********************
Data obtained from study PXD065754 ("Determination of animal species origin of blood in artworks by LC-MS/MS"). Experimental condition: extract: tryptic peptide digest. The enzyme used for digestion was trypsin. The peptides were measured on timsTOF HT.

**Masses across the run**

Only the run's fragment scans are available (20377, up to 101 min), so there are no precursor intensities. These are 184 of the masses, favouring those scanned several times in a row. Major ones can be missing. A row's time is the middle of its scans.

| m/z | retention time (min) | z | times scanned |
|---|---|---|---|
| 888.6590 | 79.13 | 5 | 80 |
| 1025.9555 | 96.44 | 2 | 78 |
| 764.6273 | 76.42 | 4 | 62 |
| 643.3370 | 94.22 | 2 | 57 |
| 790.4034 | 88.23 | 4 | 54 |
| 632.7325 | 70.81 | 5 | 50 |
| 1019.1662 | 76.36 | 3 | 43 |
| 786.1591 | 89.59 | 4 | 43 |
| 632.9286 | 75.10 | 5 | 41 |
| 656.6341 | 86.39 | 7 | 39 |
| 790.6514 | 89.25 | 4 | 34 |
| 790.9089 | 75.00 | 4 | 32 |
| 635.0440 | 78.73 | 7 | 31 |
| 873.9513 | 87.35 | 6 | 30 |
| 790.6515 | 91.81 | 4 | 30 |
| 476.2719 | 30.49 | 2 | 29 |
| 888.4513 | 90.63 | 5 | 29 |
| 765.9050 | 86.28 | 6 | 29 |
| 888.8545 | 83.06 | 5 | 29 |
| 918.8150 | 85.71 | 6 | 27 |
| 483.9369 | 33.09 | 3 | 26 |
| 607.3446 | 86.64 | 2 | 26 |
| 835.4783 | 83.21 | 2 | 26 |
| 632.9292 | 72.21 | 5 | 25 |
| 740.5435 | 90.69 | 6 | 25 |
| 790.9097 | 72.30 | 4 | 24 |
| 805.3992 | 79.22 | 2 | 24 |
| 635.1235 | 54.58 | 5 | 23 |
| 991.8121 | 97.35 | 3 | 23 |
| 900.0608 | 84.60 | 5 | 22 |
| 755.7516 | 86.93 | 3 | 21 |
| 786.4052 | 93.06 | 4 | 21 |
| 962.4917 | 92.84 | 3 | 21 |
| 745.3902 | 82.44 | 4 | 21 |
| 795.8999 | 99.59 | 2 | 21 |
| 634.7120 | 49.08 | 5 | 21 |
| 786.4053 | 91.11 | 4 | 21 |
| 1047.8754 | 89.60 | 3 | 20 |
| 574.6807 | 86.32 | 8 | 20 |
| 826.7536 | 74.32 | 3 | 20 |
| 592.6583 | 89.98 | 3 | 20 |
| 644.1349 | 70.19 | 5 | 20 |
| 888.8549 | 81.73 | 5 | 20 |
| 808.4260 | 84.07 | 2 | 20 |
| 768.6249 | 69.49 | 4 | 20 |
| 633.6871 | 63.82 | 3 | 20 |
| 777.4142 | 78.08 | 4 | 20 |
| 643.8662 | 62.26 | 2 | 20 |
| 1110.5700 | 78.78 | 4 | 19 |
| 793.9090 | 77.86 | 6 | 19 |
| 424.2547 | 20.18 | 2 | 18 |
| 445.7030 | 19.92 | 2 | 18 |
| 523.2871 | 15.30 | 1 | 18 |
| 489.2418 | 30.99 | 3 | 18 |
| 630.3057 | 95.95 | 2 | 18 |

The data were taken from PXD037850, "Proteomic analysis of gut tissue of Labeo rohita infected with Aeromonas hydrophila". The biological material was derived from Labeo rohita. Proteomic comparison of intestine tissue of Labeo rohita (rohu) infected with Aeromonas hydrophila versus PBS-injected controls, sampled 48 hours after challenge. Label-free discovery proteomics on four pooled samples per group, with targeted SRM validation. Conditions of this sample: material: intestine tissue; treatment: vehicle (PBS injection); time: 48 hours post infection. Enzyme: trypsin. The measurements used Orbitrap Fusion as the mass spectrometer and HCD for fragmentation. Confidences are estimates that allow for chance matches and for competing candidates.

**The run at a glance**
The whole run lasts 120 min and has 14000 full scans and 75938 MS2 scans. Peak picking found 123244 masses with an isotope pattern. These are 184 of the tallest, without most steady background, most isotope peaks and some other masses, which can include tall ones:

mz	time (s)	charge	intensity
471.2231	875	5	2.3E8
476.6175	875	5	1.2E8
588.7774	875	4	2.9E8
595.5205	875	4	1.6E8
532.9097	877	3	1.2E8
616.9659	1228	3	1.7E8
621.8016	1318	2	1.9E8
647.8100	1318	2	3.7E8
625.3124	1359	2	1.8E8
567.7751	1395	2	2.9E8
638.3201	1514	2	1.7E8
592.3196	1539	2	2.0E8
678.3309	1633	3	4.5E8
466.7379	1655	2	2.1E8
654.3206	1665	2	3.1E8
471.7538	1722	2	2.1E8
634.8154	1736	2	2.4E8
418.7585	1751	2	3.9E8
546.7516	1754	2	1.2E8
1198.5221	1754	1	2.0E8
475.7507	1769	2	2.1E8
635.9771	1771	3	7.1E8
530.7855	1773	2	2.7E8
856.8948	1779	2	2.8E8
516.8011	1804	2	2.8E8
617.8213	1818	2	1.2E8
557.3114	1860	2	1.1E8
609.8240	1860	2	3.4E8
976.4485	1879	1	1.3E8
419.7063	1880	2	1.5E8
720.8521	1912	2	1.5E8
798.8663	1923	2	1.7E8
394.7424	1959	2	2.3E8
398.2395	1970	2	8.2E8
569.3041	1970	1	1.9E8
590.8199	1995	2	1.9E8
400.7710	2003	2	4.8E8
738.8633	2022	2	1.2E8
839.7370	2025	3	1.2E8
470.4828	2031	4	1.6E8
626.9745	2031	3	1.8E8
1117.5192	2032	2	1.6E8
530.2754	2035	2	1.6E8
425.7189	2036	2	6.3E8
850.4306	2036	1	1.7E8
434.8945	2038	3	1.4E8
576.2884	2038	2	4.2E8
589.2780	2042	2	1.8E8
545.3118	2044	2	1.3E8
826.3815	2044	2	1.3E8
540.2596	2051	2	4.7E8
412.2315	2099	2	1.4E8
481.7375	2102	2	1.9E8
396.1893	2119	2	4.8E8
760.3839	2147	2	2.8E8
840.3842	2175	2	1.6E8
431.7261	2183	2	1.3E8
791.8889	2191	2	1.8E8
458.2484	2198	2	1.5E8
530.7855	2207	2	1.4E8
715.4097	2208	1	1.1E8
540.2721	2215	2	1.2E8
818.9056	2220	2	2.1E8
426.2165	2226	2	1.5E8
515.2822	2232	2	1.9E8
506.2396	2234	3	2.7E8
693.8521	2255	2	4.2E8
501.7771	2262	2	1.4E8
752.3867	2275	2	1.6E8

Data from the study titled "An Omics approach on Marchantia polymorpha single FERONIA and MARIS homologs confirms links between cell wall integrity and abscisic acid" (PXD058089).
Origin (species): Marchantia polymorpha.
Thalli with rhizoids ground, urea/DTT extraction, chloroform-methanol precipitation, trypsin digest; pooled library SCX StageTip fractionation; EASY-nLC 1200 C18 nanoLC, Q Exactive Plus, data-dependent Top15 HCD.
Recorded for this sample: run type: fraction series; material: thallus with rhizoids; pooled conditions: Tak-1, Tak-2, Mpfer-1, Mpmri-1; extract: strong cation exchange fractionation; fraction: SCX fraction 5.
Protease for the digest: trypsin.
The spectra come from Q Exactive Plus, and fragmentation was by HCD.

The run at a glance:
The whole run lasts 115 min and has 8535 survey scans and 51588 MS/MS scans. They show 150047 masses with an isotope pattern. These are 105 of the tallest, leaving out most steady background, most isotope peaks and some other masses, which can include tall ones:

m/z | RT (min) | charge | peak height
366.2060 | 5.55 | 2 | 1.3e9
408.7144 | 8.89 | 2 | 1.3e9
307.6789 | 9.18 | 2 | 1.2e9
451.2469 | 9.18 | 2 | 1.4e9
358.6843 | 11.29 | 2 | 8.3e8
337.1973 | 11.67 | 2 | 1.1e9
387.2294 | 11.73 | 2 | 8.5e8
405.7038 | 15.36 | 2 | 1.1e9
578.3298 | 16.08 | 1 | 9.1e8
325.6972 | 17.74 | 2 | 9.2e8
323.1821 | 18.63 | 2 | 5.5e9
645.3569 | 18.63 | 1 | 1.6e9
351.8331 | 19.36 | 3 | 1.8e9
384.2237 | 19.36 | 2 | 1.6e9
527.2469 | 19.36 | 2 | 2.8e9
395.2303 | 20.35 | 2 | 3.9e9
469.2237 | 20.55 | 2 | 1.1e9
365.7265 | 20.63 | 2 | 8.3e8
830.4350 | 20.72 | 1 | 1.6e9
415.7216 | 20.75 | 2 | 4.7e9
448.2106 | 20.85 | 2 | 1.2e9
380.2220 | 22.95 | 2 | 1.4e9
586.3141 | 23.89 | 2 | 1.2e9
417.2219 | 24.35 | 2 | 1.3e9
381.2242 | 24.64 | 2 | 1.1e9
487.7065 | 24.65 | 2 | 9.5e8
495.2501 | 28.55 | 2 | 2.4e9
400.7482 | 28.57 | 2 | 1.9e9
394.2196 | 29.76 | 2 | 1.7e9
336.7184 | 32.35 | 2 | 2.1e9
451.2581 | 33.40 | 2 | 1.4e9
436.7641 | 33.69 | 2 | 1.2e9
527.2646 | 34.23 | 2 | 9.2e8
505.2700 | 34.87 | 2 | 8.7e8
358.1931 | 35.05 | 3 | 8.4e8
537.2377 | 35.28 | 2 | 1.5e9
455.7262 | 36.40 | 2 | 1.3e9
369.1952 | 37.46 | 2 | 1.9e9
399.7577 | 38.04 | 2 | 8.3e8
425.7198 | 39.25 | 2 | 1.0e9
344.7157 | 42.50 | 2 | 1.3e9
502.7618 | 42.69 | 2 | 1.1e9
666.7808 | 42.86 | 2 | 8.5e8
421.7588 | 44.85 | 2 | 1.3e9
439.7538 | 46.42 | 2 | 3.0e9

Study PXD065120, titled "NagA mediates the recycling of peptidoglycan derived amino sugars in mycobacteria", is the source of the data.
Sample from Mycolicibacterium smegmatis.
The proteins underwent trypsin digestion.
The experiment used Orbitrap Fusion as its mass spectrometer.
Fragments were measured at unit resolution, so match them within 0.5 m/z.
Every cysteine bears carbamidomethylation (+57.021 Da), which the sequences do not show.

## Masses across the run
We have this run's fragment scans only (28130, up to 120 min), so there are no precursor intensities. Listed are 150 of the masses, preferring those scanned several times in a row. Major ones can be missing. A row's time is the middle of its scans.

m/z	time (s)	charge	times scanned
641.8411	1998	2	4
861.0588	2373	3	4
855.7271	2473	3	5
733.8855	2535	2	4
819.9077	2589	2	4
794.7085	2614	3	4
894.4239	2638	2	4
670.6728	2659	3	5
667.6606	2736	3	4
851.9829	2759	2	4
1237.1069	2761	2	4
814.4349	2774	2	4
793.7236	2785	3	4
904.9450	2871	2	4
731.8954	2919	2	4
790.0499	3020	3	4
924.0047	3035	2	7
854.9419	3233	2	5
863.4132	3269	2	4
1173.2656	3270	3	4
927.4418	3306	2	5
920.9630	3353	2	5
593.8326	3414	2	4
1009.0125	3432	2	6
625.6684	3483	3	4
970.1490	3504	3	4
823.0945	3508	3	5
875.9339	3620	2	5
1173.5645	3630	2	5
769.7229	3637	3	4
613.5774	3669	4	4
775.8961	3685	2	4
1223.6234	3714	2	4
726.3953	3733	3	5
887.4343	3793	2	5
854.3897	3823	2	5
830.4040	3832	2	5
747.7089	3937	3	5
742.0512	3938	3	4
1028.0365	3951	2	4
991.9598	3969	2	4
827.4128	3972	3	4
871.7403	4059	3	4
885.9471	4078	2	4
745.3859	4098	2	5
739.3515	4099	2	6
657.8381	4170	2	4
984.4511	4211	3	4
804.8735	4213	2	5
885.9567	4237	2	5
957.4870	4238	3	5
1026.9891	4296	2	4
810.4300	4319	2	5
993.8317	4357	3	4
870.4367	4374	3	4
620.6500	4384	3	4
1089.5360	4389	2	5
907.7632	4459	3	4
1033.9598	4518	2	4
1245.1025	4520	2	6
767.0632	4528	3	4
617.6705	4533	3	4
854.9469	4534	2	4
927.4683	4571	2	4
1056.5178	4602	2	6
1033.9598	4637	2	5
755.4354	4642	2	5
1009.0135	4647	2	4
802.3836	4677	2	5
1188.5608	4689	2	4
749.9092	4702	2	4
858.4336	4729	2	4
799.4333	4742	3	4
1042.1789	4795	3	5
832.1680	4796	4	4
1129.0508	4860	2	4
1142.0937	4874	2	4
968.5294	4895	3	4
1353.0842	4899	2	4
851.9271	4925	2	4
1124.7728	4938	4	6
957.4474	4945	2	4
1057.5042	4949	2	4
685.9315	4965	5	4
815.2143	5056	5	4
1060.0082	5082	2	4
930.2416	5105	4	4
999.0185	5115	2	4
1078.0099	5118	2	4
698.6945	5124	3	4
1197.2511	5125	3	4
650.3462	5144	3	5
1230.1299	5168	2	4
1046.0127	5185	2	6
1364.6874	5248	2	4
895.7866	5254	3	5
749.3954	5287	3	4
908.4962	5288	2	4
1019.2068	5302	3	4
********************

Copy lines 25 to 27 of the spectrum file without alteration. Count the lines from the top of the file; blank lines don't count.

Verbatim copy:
| 918.8150 | 85.71 | 6 | 27 |
| 483.9369 | 33.09 | 3 | 26 |
| 607.3446 | 86.64 | 2 | 26 |